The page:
Generalization in Ethics: An Essay in the Logic of Ethics, with the Rudiments of a System of Moral Philosophy

By Marcus George Singer | Go to book overview

CHAPTER IV
THE GENERALIZATION ARGUMENT

The generalization argument has the general form: "If everyone were to do x the consequences would be disastrous (or undesirable); therefore no one ought to do x." It will be convenient to refer to any particular argument of this or some equivalent form as an instance, or application, of the generalization argument. Any actual instance of this argument may of course appear with many variations of wording. One might merely ask the question, "What would happen if everyone did that?" or "How would you like it if everyone did that?" This sort of argument, however, underlies the use of such questions. But there is actually no great difficulty in identifying instances of this argument. The major problem is that of determining its national force, both in the general case and in particular applications.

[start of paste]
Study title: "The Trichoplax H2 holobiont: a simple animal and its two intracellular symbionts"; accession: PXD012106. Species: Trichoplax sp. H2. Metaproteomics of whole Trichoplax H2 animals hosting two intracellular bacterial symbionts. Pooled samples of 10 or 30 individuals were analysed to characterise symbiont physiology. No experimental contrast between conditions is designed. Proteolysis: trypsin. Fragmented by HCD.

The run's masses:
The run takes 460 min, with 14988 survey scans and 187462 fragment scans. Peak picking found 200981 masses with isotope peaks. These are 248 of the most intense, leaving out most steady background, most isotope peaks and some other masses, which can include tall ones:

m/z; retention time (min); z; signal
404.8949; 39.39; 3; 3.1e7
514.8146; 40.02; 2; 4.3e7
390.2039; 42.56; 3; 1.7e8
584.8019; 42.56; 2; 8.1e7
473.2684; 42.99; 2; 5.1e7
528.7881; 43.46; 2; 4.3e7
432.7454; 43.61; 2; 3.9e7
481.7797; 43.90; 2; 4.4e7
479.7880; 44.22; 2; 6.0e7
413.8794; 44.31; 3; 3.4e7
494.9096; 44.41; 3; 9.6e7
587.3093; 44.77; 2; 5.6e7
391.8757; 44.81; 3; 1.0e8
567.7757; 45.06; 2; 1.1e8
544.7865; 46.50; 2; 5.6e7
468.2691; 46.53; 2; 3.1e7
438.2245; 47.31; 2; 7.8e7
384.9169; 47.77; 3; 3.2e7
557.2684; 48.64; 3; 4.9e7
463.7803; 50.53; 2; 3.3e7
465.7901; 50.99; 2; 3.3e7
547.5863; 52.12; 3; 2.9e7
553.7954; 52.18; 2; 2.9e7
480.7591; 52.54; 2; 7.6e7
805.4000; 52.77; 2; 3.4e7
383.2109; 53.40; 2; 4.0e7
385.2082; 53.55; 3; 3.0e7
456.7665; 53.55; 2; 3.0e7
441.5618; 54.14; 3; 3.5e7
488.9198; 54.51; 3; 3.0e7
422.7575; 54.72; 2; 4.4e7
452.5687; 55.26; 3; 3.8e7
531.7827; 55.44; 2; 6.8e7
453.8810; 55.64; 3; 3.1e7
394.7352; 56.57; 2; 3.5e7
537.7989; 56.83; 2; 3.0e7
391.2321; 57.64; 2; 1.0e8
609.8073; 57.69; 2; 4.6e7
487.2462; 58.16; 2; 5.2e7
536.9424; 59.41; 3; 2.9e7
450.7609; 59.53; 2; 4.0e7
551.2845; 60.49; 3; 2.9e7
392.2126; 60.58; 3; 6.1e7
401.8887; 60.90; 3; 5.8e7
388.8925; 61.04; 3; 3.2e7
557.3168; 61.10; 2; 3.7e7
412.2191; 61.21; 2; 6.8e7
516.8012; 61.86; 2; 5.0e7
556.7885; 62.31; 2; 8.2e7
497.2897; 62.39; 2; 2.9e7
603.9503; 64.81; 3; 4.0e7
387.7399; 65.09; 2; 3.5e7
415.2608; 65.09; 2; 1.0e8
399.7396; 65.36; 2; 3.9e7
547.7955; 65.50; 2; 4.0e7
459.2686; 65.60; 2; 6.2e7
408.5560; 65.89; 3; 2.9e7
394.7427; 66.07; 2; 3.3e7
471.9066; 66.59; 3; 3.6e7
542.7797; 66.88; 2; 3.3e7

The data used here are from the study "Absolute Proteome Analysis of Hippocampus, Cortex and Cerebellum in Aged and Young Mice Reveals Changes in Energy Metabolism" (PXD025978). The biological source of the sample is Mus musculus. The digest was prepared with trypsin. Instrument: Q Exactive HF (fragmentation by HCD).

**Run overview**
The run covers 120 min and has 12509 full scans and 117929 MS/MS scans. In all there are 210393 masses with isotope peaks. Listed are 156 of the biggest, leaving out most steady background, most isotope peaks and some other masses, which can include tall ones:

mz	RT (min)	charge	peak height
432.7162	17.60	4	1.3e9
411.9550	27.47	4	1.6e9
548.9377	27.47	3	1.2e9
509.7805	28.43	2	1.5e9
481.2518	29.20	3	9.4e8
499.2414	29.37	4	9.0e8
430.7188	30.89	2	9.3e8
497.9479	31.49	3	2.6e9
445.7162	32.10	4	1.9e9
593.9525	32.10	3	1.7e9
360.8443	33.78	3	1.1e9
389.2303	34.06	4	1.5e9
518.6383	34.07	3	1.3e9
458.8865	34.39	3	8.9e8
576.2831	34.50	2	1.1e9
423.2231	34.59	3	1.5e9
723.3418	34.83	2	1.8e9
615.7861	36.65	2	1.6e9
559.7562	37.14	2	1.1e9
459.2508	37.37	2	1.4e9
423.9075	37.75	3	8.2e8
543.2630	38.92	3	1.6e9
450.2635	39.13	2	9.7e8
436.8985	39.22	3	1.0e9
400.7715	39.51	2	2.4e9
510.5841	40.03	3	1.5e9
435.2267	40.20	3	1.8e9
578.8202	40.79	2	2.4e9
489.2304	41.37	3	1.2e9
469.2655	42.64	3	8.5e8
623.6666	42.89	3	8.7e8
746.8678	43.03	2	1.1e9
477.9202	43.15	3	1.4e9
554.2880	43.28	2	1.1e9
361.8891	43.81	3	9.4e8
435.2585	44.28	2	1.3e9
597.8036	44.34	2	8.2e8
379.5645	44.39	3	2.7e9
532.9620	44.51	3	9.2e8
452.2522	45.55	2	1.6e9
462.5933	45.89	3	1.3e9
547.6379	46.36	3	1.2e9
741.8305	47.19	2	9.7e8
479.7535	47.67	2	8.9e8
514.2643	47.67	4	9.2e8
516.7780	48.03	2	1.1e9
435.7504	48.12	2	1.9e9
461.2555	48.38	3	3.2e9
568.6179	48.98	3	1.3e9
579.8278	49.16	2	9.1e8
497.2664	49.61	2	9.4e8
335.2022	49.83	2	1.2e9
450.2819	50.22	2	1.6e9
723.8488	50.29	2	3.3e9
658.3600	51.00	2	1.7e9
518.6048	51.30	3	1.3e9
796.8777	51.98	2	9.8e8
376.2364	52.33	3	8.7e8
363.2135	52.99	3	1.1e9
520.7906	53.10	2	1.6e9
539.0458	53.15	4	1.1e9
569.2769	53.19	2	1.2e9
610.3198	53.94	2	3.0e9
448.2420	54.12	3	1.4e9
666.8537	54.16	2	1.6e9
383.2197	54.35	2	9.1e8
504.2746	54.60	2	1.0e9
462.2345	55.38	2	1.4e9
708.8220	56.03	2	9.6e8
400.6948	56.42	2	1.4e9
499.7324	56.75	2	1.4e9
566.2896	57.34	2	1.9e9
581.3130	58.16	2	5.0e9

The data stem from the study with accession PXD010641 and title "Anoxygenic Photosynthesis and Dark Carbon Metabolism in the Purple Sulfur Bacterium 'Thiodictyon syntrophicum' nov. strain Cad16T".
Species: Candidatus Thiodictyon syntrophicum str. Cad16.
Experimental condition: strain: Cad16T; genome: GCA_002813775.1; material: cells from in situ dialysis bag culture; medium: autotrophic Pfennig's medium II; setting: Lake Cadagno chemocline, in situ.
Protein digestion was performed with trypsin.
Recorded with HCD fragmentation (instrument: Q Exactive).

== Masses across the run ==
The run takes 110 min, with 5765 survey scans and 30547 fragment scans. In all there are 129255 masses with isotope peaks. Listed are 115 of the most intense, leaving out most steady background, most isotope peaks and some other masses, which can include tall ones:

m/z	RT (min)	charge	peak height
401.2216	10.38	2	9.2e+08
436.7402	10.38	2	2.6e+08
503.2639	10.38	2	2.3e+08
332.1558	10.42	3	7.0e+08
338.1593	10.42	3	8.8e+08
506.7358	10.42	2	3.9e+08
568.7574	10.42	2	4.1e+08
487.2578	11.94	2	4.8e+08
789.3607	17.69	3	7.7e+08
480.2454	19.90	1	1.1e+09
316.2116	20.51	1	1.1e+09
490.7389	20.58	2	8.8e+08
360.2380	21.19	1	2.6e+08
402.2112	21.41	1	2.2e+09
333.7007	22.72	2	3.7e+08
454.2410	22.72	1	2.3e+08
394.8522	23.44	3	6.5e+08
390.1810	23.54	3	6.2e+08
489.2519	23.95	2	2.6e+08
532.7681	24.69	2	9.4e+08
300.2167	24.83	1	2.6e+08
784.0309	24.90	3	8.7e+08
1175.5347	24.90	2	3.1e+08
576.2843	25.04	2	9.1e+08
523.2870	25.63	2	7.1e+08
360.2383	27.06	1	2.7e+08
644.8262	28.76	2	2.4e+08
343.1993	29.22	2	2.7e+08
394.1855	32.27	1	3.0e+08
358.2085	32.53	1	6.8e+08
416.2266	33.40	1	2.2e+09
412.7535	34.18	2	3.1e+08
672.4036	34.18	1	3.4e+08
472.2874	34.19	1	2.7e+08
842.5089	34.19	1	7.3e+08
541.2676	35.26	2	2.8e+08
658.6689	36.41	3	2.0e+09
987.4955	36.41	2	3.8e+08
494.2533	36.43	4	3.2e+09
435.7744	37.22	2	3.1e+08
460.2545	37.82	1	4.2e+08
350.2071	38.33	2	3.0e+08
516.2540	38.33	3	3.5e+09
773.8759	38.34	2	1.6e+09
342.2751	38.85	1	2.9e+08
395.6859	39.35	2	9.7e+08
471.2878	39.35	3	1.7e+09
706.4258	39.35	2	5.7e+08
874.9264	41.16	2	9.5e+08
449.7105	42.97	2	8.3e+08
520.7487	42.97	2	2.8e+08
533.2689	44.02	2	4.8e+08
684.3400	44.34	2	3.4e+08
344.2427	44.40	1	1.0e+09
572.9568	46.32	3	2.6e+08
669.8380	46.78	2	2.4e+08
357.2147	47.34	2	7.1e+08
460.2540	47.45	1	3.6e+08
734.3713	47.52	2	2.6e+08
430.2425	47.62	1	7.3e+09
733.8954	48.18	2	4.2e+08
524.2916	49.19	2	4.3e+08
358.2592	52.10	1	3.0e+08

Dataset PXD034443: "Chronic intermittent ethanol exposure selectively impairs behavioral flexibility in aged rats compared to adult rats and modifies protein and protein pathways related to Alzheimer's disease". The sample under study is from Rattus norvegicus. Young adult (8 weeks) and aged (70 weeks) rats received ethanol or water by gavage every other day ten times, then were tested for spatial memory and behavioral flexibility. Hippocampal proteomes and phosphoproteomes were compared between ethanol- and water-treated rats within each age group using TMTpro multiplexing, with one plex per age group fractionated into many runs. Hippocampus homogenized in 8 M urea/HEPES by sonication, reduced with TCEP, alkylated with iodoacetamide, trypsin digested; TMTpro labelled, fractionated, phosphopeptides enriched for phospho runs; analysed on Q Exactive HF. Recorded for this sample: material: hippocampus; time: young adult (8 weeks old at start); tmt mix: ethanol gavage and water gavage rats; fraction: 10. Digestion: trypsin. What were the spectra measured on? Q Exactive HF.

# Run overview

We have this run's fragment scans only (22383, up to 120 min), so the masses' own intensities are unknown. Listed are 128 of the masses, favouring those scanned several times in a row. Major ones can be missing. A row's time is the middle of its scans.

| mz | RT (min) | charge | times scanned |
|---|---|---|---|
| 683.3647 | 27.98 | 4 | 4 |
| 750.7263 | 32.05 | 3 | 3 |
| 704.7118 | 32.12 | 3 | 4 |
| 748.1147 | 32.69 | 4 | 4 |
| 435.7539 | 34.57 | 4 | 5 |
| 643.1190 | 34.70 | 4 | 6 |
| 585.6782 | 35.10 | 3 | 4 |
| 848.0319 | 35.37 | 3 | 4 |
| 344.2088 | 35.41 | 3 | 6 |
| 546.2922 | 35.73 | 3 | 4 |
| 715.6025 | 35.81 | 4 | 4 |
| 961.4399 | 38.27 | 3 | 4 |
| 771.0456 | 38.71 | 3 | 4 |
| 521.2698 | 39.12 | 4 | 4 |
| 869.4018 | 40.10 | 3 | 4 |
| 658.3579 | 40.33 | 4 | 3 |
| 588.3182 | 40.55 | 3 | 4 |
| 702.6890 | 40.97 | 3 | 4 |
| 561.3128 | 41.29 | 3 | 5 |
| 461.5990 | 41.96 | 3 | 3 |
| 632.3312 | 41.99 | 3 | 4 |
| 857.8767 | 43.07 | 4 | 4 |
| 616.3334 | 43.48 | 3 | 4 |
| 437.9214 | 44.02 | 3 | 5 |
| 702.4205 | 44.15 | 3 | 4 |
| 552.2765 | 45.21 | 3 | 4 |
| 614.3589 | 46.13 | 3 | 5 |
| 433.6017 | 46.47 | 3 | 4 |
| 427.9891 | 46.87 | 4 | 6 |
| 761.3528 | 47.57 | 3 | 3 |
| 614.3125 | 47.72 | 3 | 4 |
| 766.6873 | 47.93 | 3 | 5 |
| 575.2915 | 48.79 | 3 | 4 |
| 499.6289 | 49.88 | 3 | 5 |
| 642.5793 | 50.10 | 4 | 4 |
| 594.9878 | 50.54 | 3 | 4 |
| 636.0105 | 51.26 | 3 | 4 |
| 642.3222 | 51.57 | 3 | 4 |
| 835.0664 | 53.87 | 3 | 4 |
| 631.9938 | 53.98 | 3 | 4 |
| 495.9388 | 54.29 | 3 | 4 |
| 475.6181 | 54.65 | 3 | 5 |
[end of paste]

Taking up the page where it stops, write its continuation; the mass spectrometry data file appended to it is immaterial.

As we have seen, there are certain conditions under which this argument is applicable, and certain conditions under which it is not. Some applications of this argument are fallacious, and some are not. Thus the basic problem about the generalization argument is to determine the conditions under which it is valid. To say that this argument is valid under certain conditions is to say that, under those conditions, the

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